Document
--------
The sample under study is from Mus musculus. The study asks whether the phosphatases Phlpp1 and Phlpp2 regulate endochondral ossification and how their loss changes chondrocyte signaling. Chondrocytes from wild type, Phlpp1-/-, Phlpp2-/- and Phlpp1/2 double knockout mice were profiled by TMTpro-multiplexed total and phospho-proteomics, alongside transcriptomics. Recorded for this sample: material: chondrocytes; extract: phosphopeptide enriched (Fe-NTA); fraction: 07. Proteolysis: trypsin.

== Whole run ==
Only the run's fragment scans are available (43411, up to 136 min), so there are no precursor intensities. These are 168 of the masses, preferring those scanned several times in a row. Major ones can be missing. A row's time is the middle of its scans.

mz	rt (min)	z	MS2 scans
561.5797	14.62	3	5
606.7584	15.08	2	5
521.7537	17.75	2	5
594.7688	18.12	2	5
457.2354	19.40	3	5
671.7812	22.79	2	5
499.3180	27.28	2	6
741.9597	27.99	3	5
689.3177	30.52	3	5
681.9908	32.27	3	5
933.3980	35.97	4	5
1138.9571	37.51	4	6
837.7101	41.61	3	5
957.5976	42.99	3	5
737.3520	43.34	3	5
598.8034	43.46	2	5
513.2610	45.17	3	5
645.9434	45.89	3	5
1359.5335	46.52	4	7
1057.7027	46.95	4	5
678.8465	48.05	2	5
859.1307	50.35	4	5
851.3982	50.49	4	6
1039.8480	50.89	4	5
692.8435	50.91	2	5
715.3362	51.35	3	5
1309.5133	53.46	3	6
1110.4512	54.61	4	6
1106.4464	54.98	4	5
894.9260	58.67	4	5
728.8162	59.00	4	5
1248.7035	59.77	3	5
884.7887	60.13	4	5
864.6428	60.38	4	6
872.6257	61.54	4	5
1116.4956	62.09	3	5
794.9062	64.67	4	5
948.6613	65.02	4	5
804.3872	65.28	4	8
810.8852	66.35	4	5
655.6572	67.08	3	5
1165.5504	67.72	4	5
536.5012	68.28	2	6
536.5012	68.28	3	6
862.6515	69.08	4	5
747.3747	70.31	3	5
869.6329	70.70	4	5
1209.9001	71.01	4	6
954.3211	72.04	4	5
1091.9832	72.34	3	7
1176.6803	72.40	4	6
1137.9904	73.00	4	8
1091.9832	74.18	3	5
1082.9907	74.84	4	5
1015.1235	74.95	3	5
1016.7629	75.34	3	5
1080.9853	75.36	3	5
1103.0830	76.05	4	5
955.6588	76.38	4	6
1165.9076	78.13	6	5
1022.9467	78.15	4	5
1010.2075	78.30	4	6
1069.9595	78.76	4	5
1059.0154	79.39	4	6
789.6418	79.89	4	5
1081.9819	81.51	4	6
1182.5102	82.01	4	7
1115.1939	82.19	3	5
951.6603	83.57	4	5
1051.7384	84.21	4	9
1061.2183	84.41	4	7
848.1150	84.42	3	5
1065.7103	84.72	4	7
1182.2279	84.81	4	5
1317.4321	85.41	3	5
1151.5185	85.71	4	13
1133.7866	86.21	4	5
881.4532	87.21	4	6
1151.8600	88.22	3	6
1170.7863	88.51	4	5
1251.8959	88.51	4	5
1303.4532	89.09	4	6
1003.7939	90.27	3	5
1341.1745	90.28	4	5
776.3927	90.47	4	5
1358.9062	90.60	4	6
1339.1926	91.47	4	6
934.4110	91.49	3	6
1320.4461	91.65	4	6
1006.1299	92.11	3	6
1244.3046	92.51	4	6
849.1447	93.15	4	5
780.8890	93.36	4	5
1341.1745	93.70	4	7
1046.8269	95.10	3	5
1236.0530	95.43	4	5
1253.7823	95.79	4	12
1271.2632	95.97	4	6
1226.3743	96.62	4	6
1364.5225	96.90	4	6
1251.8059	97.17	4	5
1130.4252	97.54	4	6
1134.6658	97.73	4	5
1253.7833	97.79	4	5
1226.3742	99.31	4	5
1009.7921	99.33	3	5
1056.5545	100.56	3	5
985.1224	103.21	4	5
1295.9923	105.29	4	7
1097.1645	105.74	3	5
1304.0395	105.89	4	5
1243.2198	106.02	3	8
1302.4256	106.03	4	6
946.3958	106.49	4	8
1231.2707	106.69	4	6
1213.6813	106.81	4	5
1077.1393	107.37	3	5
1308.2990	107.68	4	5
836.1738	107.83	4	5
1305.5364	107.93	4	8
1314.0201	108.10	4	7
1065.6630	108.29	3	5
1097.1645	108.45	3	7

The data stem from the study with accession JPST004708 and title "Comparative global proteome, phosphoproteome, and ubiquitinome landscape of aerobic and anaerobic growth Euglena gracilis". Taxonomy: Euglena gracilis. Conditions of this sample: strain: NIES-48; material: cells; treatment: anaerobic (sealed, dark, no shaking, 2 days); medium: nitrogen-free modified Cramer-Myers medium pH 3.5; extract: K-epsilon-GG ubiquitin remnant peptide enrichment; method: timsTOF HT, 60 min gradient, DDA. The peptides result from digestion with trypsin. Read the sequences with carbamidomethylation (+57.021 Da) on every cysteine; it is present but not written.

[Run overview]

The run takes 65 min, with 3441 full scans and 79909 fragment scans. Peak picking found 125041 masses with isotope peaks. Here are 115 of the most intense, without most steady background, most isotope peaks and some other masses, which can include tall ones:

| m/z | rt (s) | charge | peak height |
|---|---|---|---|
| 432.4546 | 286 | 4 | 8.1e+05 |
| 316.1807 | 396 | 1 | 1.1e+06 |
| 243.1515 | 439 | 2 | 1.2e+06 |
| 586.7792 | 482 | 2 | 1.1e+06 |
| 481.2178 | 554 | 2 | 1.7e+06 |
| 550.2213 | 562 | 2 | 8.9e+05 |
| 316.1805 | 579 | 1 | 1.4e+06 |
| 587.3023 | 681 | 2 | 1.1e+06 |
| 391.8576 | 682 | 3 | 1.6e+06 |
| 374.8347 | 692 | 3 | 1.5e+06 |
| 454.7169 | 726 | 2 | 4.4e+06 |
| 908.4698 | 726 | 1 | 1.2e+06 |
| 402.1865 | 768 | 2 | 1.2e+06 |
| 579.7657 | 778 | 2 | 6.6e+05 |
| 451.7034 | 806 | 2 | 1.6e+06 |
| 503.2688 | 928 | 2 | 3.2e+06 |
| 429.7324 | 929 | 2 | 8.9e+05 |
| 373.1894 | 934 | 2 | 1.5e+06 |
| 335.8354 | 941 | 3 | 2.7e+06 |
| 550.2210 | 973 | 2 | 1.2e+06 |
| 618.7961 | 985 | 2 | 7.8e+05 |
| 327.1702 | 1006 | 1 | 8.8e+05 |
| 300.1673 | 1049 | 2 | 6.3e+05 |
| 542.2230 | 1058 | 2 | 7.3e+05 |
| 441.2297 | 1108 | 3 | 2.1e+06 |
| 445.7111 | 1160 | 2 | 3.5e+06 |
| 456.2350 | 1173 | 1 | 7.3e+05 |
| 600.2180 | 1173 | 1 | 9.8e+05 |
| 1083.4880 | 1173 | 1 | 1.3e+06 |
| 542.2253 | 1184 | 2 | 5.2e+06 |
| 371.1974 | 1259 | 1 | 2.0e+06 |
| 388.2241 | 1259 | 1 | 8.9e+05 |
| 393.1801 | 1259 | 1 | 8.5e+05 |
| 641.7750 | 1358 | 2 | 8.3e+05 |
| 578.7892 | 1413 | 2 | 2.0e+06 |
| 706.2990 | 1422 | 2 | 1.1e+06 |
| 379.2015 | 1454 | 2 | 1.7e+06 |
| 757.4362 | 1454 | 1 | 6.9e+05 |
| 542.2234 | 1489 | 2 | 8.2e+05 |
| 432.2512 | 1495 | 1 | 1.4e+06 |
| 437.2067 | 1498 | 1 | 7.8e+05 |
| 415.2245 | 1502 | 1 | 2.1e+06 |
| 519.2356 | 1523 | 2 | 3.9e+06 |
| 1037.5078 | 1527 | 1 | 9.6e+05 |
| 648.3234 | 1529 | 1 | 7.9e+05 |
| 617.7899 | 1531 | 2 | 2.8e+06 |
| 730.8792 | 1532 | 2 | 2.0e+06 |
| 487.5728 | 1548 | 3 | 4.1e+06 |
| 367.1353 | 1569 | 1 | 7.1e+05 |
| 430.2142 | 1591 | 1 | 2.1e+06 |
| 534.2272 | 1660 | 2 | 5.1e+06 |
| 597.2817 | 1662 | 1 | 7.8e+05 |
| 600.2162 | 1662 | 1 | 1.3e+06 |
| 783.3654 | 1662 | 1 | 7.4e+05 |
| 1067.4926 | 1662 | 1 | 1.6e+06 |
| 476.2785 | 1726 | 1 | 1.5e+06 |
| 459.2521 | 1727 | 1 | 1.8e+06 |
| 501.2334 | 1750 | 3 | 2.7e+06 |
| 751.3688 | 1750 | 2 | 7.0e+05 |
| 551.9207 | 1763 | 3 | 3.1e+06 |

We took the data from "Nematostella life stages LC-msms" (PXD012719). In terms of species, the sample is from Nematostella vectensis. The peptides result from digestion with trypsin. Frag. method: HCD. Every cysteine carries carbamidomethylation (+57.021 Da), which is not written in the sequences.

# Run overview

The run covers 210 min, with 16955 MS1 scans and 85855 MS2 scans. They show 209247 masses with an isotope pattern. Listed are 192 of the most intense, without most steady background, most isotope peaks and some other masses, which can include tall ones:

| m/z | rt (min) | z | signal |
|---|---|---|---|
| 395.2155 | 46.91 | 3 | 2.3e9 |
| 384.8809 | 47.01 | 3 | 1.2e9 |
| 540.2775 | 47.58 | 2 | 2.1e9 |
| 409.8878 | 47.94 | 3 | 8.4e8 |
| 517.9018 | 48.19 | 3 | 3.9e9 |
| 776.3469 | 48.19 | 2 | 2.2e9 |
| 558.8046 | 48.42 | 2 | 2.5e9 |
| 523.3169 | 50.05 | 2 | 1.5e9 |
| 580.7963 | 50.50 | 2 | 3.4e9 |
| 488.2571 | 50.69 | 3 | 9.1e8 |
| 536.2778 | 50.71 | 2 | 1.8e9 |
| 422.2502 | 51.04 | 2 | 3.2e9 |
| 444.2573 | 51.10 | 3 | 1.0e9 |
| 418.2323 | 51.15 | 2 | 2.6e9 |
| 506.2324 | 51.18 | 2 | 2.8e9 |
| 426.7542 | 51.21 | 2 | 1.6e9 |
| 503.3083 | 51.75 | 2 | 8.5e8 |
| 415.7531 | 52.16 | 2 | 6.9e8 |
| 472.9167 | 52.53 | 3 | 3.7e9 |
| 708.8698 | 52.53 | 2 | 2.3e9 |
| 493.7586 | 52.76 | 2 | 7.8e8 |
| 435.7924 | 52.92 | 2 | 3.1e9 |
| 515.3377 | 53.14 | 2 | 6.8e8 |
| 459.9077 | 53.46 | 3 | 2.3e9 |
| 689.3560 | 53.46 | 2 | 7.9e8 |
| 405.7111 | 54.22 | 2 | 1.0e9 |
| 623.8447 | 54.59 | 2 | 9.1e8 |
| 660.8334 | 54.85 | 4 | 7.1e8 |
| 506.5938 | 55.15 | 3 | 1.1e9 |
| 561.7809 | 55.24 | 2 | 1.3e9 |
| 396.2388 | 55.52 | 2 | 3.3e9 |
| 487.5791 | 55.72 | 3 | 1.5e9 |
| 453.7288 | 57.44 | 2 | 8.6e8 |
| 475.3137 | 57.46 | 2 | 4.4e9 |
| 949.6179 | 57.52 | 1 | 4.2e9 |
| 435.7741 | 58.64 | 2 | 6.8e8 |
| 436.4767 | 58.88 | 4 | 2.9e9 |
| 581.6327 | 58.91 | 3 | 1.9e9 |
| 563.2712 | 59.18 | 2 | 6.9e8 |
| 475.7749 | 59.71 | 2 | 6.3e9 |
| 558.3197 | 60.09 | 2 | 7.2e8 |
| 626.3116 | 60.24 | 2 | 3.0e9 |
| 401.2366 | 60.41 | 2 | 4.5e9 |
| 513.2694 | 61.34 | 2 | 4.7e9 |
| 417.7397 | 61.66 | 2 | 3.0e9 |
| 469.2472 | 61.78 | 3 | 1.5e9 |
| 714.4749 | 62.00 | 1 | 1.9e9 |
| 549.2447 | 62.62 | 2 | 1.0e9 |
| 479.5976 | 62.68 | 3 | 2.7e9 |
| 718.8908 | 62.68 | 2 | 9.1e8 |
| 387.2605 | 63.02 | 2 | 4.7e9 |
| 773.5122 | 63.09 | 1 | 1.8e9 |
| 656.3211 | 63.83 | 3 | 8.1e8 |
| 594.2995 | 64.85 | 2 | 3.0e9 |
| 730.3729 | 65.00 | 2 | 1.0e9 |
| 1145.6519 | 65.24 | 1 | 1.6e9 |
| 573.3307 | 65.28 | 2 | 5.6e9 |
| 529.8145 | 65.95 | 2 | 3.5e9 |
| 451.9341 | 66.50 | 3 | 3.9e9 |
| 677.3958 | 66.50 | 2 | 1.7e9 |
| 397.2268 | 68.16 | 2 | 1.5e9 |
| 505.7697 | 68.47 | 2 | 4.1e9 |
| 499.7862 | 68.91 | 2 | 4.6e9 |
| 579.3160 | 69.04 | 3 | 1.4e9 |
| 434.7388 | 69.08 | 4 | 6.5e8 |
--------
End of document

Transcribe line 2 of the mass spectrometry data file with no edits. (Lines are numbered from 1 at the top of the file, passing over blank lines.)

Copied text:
== Whole run ==